Vicki Monague says she was the victim of domestic assault. (APTN)Kathleen MartensAPTN NewsA grassroots group of Indigenous women says it’s time to do something about inappropriate texts and Facebook messages.“Let’s talk about how to stop inappropriate communication,” said Sandra DeLaronde, executive director of Manitoba Moon Voices Inc.“…especially from those in positions of power.”Read More:Dumas divorce record shows Facebook and texting concernsMorley Googoo asks chiefs to push back against AFN over suspension #MeToo Movement in Indian Country is out there – but it’s under coverThe group hosted a community gathering in Winnipeg Thursday to discuss harassment and sexual harassment.“People are afraid to come forward,” DeLaronde added, noting there were numerous phone calls from women and two-spirited people who wanted to disclose experiences anonymously.She said there was enough interest for her group to declare “a state of emergency” and call for the creation of “safe spaces and places” for those fleeing sexual violence, exploitation and harassment.DeLaronde, who co-chaired the Missing and Murdered Indigenous Women and Girls Coalition in Manitoba, said being disbelieved and unsupported “further victimizes” the victims.“Ultimately, this is about the safety and security of Indigenous women,” she said Friday. [email protected]@katmarte
Exhibit 320 and British present Sonia Mehra Chawla’s compelling new body of works. Titled Scapeland and comprising Photopolymer etchings, videos, and paintings in mixed media, the exhibition presents the artistes’ continuing engagement with the natural and organic world. The works are a result of several years of research and documentation of ‘sites’ in diverse locations. The exhibition will be on till February 18 at Exhibit 320, Lado Sarai.Sonia’s work is concerned with the construction of ‘nature’ that is defined not just as the physical Also Read – ‘Playing Jojo was emotionally exhausting’world around us but also, and especially, the conditions of our physical, metaphorical, social and ecological interactions with it. The artist develops new tools and strategies through her practice that unsettle conventional wisdom about our relationship with and within nature. There occurs both a sense of disorientation and identification with the feeling one has of being inside one’s own body. What interests the artist is how such discussions become a metaphor for contemporary or postmodern experience in general. Also Read – Leslie doing new comedy special with Netflix‘In order to experience a landscape you have to lose your feeling of space’. It establishes, despite the most intriguing artifices, its grip and hold on time. In fact, the landscape simply seizes time. It demands the immediate deflagration of the mind and obtains it. Eventually, Scapelands become places without a destiny. Sonia Mehra Chawla was recently awarded the Charles Wallace India Trust Award for Visual Arts by British Council for her project, and for her commitment towards research in innovative Fine Art Printmaking Techniques like Photopolymer Gravure. In Scapelands Sonia carries her preoccupation with germinative and gestational energies into a robust engagement with the landscape. Instead of the micro-ecologies of the body’s interior, she embraces the macro-ecologies of rivers, mangrove zones, rock formations and forests, studying them scientifically while translating them into the microcosm of the image. Where: Exhibit320, Lado Sarai When: On till February18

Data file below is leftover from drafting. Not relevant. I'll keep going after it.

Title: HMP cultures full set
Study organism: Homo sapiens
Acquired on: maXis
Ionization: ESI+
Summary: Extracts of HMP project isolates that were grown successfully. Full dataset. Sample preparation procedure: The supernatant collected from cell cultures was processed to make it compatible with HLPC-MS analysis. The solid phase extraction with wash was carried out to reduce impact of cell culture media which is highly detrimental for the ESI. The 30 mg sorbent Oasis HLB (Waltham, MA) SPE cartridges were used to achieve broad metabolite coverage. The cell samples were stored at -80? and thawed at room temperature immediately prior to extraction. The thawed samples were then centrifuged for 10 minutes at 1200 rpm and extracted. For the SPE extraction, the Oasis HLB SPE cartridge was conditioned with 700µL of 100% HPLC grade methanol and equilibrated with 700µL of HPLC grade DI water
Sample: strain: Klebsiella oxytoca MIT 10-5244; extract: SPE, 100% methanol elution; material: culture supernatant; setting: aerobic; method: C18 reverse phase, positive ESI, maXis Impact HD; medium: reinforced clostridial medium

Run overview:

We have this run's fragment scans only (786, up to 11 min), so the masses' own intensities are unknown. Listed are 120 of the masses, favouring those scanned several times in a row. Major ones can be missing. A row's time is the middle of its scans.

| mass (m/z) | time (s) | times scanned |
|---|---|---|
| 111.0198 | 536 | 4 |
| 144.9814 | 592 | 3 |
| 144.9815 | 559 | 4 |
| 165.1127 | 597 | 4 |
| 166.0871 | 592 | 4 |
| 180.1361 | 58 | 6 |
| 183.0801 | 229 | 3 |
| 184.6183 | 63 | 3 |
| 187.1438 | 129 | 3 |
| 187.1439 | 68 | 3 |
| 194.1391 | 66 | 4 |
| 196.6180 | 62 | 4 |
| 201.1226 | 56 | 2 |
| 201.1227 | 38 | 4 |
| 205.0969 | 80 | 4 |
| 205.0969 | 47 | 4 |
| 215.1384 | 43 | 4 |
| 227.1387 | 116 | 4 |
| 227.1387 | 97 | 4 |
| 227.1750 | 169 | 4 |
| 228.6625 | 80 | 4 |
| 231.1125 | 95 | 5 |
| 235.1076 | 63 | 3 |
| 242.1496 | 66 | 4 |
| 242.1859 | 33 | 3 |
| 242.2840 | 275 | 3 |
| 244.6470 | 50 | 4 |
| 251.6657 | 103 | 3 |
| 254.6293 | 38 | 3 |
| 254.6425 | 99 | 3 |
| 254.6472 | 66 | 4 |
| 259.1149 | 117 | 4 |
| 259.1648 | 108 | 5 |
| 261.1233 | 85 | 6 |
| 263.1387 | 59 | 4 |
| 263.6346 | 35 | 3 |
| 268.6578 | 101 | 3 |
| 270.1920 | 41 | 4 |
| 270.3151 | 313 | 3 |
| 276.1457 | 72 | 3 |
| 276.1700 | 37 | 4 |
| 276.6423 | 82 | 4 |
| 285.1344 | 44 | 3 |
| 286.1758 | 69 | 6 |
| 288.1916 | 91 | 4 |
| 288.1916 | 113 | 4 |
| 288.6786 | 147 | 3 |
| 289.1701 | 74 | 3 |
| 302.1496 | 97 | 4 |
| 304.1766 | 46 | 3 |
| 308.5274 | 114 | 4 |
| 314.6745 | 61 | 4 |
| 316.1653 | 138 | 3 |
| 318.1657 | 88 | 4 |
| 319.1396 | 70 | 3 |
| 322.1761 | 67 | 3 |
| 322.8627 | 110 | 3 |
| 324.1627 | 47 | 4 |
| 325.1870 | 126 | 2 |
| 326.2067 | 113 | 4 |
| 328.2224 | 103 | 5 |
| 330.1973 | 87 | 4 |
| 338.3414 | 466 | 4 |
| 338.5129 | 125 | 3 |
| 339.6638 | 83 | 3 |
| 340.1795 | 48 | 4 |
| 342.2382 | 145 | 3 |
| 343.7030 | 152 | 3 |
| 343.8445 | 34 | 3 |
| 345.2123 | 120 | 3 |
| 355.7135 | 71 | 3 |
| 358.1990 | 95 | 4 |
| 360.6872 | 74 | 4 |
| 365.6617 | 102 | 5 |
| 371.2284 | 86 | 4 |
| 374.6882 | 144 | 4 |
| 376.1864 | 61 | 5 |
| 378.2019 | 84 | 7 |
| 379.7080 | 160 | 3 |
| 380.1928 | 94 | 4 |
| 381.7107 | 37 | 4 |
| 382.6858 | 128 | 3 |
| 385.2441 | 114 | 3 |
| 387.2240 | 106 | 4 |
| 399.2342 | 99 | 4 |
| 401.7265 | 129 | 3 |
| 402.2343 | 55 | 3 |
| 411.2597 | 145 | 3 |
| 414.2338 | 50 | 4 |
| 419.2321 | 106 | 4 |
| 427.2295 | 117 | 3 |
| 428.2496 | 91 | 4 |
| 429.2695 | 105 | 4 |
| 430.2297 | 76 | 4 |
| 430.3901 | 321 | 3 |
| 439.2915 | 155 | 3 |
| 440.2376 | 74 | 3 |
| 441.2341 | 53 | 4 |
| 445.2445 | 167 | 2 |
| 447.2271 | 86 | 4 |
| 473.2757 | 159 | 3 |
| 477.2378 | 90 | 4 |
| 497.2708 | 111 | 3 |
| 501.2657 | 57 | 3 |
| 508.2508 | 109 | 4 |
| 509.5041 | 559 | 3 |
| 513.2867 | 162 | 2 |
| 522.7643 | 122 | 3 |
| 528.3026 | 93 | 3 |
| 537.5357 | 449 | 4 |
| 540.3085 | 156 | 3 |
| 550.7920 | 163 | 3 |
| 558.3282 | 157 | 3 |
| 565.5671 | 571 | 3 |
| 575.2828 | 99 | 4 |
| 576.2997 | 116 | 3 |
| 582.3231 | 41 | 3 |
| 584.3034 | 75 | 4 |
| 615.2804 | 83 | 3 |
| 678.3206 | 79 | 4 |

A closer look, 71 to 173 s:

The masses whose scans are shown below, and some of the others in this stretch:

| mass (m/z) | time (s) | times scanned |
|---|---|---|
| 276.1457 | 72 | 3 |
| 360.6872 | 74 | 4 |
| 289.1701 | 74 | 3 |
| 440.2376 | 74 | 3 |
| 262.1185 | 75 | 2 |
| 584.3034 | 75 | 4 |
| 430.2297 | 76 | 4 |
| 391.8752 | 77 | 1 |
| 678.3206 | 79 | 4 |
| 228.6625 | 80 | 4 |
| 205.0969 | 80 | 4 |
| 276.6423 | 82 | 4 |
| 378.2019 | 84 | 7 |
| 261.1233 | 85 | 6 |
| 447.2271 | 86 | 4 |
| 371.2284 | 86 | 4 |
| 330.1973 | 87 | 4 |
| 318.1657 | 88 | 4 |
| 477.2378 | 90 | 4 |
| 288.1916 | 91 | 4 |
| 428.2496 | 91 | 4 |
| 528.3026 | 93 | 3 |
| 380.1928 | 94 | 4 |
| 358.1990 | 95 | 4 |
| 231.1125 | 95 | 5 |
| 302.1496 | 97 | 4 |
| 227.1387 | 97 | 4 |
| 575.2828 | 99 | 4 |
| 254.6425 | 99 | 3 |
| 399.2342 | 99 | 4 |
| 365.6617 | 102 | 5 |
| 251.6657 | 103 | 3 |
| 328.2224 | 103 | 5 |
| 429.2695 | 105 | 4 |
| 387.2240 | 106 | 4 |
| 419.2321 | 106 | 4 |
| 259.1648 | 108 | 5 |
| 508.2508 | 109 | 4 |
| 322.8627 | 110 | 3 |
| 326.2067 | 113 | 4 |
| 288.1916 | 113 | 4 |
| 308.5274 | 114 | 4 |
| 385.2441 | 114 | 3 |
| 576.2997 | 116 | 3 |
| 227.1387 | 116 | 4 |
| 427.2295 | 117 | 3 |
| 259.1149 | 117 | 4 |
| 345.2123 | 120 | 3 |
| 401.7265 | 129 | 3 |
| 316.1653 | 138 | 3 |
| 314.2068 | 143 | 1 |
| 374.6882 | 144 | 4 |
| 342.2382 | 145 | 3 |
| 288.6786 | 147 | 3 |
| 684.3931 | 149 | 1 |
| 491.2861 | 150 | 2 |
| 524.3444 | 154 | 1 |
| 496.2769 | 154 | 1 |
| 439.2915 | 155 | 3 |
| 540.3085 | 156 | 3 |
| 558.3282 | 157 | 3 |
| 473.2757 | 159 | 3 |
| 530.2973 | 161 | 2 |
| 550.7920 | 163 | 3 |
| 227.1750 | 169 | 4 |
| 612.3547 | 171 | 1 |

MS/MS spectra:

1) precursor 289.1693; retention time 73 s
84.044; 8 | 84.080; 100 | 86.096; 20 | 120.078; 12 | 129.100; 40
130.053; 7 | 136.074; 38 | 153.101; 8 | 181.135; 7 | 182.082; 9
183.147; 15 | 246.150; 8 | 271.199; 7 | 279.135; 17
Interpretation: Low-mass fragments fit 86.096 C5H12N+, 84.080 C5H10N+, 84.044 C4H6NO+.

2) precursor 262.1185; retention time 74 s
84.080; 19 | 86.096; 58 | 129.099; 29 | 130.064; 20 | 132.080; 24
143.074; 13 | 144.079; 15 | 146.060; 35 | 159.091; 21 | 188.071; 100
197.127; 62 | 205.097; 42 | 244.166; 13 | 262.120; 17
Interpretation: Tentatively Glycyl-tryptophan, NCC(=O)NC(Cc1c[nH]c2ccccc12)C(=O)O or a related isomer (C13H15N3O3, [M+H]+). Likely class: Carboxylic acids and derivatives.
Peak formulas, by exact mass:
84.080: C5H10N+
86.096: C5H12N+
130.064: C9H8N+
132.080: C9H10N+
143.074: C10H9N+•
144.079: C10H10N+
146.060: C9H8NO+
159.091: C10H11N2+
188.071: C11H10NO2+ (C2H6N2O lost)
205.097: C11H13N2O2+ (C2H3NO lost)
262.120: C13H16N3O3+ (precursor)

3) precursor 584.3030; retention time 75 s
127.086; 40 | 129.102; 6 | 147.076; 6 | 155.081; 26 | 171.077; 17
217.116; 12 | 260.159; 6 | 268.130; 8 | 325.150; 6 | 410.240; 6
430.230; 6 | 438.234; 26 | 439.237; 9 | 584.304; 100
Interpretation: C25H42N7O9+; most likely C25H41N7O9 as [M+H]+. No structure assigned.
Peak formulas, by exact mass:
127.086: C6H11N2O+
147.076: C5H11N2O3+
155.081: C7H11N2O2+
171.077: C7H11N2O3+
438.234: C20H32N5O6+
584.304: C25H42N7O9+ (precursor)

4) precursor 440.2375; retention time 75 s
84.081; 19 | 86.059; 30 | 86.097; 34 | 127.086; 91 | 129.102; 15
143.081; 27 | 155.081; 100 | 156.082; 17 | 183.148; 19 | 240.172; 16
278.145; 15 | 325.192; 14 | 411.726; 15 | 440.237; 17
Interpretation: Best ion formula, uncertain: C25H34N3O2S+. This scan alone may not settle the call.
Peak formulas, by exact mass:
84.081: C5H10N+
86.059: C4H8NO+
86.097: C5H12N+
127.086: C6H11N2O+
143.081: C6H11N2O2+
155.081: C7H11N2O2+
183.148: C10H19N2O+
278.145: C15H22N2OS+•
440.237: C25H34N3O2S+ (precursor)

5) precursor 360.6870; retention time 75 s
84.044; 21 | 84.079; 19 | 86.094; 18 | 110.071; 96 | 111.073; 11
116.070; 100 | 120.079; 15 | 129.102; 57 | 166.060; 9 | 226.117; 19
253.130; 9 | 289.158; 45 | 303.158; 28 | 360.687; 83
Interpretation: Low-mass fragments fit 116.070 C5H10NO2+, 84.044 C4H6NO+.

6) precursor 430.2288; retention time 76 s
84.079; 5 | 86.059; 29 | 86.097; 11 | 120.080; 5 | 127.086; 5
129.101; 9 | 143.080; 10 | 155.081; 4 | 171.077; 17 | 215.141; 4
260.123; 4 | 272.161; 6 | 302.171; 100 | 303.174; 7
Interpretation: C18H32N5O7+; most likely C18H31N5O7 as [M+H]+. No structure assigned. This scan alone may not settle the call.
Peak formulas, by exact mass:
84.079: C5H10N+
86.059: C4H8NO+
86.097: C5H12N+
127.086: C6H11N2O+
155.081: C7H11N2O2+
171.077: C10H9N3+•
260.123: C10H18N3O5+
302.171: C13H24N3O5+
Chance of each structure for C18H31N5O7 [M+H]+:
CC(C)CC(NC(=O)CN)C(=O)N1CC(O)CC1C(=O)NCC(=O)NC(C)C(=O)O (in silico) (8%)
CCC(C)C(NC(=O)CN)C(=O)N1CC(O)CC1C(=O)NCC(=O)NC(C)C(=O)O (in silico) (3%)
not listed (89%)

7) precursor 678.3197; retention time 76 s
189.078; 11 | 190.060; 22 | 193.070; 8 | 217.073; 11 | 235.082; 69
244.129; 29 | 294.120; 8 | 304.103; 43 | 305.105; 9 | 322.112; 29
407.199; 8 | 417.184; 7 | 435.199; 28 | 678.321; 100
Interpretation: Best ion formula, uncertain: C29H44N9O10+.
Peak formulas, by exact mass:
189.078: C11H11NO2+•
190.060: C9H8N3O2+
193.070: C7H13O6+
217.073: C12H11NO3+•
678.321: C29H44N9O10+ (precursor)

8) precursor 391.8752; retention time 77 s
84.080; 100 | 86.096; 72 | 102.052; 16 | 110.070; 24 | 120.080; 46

Residing in North India for most of my life, Dosa and Idli were the first things that would come to my mind if pondered upon South Indian dishes. The stereotypes held against South Indian food were proved false when I was invited to celebrate the culinary flavors of South India along with Master Chef Mahesh Naik at Vivanta by Taj Ambassador.The ‘Mangalorean food festival’, which started on August 24 and will last until September 2, aims at promoting ethnic Mangalorean cuisines which predominantly originates from the Tulu region of India, and can be best described as pungent and authentic.The menu has a lot to offer for food lovers, but it has to be agreed that South Indian dishes are best defined by its non-vegetarian cuisines.For lunch, a separate À la carte menu has been prepared by Master Chef Mahesh Naik along with Chef Sanjeev Chopra and his team, whereas a buffet dinner is also on offer for those who drool to eat infinitely.Upon reaching the ‘Yellow Brick Road’, a dining room decorated with vintage posters and splashes of colour, which well compliments the heritage Vivanta building, I was welcomed with a glass of refreshing Kokam sharbat followed by a bowl of Kokam rasasm, which seemed a bit fiery, and probably the only low point during my entire phase of drooling. A plethora of choices did make me wonder what to eat first, but my natural instincts backed up the non-vegetarian menu.Being a meat lover, Kori Gassi was probably one of the best chicken dishes I ever came across, enriched with a great fusion of home spices. It was further eulogized when served with Neer Dosa (rice crepes) and is a must try for any food lover. I could not resist myself in asking for more even after having a full bowl of Kori Gassi. Other main course dishes to choose from include Anjal da Kajippu (fish in Mangalorean coconut curry), Yetti Pullimunchi (tangy prawns in spices), Patlakodu Uppu Kari (snake gourd and stir-fry coconut tempered with mustard seeds and fresh coconut), Endakaya Sambar (Mangalorean okra sambhar) and many more. Famous sweet preparations like Kadalebele Payasam (roasted gram and cashew nut stewed in coconut milk and jaggery) and tender Coconut Payasam (cold tender coconut payasam sweetened with jaggery and flavoured with cardamom dust) will satisfy everyone’s craving for desserts. Don’t miss out on these cuisines if dosas and idlis define your South Indian menu. Even if they don’t, escape a conventional meal and pamper your taste buds with exciting South Indian flavours.